What small plot this picture has features Babydoll (Browning) as a muchabused stepdaughter placed in a "Shutter Island"-type 1950s mentalinstitution. There, she meets a group of equally terrible actresses andbegins her flights of fantasy. Browning seems to have one expression, asad-sack, dopey-eyed, head-cocked look that makes Anna Faris' thespianabilities look like Katharine Hepburn's.

    With this group, she delves into an "Inception"-like world ofmulti-layered dimensions, fighting giant killer robots, massivezeppelins, German zombies from World War I. These scenes are all onebig CGI mess that – to some, I suppose – are going to appearimpressive, but when all is said and done give the (intelligent) viewerone large headache.

    Meanwhile, an oriental-like wise man (Scott Glenn, "The Right Stuff,""Hunt For Red October") waxes philosophical about finding a map, a key,fire, a knife and other mundane items which are supposed to make thisfilm somewhat deep. Glenn, by the way, only was considered for thisrole because David Carradine had passed away.

    To waste any more words on this slick piece of garbage would only serveto justify Snyder's pathetic vision of titillating teenage males byenticing them them with nearly bare-breasted, violent adolescent girlswith guns and martial arts skills.

    Take my advice here; unless you're a confused young women with angerand appearance issues, or a horny 14-year old boy, avoid this movielike the bubonic plague. No matter what kind of money you save by doingso, eventually, you will thank me for it.

  7. movedout from http://thescreenbug.blogspot.com
    29 Mar 2012, 4:38 pm

    "Sucker Punch," the latest barrage on the senses from writer-directorZack Snyder ("300", "Watchmen") is his first film that's based on hisown source material. And it proves to be quite stunning definition ofpop filmmaking. In a triumphant marriage of style and tone, Snyder hascreated his own "Kill Bill" by going deep down into the rabbit hole. Aglorious pastiche of colour, CGI and kinesis, "Sucker Punch" eventhrough its obvious flaws, has set a new bar for graphic storytellingthat attempts to transplant the purity of imagination onto the cinemascreen.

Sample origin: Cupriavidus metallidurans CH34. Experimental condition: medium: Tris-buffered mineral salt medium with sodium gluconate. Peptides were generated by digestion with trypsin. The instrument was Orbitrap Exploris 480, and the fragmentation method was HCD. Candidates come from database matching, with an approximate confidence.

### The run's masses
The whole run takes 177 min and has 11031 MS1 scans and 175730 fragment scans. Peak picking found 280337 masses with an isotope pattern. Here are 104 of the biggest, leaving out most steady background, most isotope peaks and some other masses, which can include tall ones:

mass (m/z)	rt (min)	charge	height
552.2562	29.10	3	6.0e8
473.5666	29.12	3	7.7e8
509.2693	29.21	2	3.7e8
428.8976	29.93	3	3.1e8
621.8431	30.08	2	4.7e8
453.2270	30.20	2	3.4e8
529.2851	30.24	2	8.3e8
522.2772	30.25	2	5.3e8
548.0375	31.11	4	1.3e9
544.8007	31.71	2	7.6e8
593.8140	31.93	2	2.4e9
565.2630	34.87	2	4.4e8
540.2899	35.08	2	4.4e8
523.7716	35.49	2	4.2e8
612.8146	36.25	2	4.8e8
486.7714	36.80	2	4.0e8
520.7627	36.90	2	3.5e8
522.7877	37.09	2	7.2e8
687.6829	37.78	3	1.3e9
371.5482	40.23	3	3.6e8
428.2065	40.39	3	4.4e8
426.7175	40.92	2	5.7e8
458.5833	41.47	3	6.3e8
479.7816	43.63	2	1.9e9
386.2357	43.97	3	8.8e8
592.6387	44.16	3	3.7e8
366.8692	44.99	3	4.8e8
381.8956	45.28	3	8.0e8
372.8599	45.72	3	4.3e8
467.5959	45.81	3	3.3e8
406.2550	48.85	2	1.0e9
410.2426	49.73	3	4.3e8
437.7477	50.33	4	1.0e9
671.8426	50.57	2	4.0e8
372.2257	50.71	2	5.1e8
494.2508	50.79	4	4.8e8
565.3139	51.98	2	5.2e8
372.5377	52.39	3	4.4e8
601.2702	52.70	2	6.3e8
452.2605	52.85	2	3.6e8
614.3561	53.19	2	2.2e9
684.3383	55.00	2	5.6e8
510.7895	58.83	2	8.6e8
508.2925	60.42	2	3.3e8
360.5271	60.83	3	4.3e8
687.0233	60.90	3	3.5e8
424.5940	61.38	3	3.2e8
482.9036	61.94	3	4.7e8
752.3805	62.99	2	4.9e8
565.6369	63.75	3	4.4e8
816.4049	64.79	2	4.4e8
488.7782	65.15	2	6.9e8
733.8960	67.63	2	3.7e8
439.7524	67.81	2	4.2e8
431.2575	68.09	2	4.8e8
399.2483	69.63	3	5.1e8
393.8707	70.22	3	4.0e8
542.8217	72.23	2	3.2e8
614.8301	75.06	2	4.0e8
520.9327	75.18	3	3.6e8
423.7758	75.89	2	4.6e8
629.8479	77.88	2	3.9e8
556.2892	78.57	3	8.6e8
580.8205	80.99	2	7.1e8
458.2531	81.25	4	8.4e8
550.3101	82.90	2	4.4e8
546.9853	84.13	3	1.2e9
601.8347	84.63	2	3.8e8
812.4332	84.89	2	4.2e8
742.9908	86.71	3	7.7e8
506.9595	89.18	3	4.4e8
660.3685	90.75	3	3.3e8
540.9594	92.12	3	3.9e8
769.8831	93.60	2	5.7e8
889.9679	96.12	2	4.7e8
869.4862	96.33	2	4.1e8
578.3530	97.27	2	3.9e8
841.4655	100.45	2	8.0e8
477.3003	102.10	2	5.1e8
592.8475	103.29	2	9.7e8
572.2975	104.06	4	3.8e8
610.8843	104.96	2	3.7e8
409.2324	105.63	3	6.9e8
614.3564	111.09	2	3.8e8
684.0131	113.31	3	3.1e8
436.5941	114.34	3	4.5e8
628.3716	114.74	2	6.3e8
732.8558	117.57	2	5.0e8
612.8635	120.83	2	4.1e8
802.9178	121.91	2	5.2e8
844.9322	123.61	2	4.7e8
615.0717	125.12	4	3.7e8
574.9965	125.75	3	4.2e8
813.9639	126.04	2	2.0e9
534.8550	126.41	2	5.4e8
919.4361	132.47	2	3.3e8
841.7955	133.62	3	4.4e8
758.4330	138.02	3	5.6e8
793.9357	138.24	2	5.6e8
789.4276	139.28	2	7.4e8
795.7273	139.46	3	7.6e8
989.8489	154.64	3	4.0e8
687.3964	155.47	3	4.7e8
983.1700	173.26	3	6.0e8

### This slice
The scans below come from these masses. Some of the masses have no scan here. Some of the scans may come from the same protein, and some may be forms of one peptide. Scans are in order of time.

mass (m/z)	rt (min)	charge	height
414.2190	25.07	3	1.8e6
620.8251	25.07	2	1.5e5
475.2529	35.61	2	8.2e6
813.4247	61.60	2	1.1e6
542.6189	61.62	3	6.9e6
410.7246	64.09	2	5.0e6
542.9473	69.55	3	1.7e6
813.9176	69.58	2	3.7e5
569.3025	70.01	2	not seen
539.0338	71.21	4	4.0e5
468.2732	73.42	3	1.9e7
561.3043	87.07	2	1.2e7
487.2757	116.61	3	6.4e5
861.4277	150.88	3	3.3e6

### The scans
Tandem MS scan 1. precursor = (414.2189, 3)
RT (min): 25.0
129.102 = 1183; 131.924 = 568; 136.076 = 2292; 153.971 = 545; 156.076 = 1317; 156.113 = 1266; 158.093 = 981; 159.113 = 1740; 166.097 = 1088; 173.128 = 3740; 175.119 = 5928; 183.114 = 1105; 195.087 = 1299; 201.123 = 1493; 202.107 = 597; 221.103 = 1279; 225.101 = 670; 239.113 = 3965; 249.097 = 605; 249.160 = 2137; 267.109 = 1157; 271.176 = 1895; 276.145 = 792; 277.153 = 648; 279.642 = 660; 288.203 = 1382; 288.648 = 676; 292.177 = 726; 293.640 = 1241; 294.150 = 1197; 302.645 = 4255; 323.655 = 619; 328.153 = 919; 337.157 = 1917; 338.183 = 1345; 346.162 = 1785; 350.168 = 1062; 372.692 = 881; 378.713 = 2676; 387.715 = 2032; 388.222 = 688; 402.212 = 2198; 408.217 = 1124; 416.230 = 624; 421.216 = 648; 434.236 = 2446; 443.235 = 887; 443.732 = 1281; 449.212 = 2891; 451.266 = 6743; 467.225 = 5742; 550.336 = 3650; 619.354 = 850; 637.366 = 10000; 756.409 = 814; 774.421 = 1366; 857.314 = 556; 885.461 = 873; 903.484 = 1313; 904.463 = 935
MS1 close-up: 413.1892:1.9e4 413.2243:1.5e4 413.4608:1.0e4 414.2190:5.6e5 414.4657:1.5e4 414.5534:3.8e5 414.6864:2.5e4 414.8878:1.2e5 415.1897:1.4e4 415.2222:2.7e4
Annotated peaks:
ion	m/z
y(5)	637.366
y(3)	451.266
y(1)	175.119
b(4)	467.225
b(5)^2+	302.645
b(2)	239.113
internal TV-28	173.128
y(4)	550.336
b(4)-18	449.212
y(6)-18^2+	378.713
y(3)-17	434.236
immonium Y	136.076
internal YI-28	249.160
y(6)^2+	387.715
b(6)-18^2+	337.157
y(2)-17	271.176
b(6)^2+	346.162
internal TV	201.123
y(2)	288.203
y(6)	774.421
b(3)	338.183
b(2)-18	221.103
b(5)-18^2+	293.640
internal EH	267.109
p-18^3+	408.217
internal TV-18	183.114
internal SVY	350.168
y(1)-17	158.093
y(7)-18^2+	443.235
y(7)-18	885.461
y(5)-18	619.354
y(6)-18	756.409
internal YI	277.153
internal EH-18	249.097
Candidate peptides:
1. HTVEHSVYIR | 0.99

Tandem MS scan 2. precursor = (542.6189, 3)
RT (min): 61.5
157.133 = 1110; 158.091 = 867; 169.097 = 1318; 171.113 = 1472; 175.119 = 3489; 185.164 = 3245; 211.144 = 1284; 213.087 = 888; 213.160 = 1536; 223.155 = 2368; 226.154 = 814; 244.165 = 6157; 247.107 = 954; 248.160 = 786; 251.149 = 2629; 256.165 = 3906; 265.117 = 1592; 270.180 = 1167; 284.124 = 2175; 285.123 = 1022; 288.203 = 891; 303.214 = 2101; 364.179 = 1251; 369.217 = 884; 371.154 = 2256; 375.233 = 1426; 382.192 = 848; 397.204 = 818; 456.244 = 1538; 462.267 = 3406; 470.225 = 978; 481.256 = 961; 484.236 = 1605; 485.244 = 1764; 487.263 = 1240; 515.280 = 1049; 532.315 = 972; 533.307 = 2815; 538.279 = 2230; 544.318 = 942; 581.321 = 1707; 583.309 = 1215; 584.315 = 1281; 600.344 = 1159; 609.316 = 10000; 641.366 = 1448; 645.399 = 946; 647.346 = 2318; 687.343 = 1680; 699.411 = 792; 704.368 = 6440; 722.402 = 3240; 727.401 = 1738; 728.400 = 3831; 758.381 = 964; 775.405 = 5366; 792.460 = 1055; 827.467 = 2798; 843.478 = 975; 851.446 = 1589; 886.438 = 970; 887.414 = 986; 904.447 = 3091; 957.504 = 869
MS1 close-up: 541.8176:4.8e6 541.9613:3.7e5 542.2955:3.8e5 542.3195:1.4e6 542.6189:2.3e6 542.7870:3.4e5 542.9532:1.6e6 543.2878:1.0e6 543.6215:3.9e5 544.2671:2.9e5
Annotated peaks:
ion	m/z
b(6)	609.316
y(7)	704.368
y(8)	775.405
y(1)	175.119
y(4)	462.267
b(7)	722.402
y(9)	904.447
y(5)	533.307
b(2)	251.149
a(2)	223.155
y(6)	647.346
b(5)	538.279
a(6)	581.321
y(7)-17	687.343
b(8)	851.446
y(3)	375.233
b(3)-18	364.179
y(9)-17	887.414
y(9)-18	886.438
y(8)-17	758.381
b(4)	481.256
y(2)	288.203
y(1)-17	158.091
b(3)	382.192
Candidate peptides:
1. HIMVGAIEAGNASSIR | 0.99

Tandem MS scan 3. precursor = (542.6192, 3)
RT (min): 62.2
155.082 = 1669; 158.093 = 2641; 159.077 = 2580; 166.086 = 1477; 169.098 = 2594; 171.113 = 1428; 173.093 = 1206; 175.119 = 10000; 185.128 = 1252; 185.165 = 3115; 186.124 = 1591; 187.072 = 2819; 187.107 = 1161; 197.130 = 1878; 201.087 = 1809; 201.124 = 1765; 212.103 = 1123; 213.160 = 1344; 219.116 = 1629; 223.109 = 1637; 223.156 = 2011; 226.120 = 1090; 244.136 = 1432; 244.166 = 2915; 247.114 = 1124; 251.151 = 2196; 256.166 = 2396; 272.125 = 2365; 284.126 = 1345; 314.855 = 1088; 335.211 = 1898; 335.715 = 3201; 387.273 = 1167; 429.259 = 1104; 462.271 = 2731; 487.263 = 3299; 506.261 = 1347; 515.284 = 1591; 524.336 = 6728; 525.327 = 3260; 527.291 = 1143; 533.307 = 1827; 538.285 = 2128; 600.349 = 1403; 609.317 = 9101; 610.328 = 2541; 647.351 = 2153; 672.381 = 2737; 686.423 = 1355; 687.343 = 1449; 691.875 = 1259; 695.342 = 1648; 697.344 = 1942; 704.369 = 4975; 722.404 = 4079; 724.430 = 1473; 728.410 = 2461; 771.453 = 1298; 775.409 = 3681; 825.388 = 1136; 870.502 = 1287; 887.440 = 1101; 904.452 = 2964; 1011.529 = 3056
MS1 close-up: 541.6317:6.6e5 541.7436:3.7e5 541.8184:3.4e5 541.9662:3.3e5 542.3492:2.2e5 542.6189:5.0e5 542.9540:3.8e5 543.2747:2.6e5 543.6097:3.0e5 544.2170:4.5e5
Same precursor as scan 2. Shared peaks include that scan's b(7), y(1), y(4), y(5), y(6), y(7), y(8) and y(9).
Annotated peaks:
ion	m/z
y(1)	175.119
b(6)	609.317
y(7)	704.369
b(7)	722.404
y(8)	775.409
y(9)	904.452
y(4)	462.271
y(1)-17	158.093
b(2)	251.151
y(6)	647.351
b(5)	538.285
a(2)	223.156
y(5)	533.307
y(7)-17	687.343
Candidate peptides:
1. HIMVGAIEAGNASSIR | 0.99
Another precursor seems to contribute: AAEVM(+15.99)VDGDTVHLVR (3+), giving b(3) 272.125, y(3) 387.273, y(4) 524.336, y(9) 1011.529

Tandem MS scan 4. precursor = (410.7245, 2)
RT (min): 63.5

Essentially cohering around a simple premise — hot chicks kicking assand taking names, the film's bravura opening charts Baby Doll's (EmilyBrowning) institutionalisation by a wicked stepfather after hermother's death and her introduction to the asylum where damaged youngwomen are sent to be kept away from society. She meets thepeople-in-charge, Blue (Oscar Isaac) and Dr. Gorski (Carla Gugino) aswell as the other girls in the institute: Rocket (Jena Malone) and hersister Sweet Pea (Abbie Cornish), Amber (Jamie Chung) and Blondie(Vanessa Hudgens).

    The story that follows Baby Doll reveals a larger canvas of a clevernarrative conceit that coincides three realities together ("Inception"comparisons, tread lightly); the first being the asylum, the second isa burlesque brothel run by Blue and trained by Gorski and the final andmost resplendent one is Baby Doll's hyper reverie focused on destroyingthe forces of evil — be it shogun titans, zombie Nazis or killerandroids. The darker the reality preceding it, the deeper and morerisky the wormhole of fantasies go. There is a real sense, despite itstremendous parade of visual set-pieces that Snyder wanted a narrativestrong enough to endure the weight of spectacle, and in many respectshe has. He uses the age-old device of character quests to propel theplot, peppering it with familiar consequences until he doesn't. Theflow culminates in an intriguing final act that sets it a mark higherthan anyone would have expected, or even needed from a film thatalready proudly wears its stripes as pure escapist entertainment.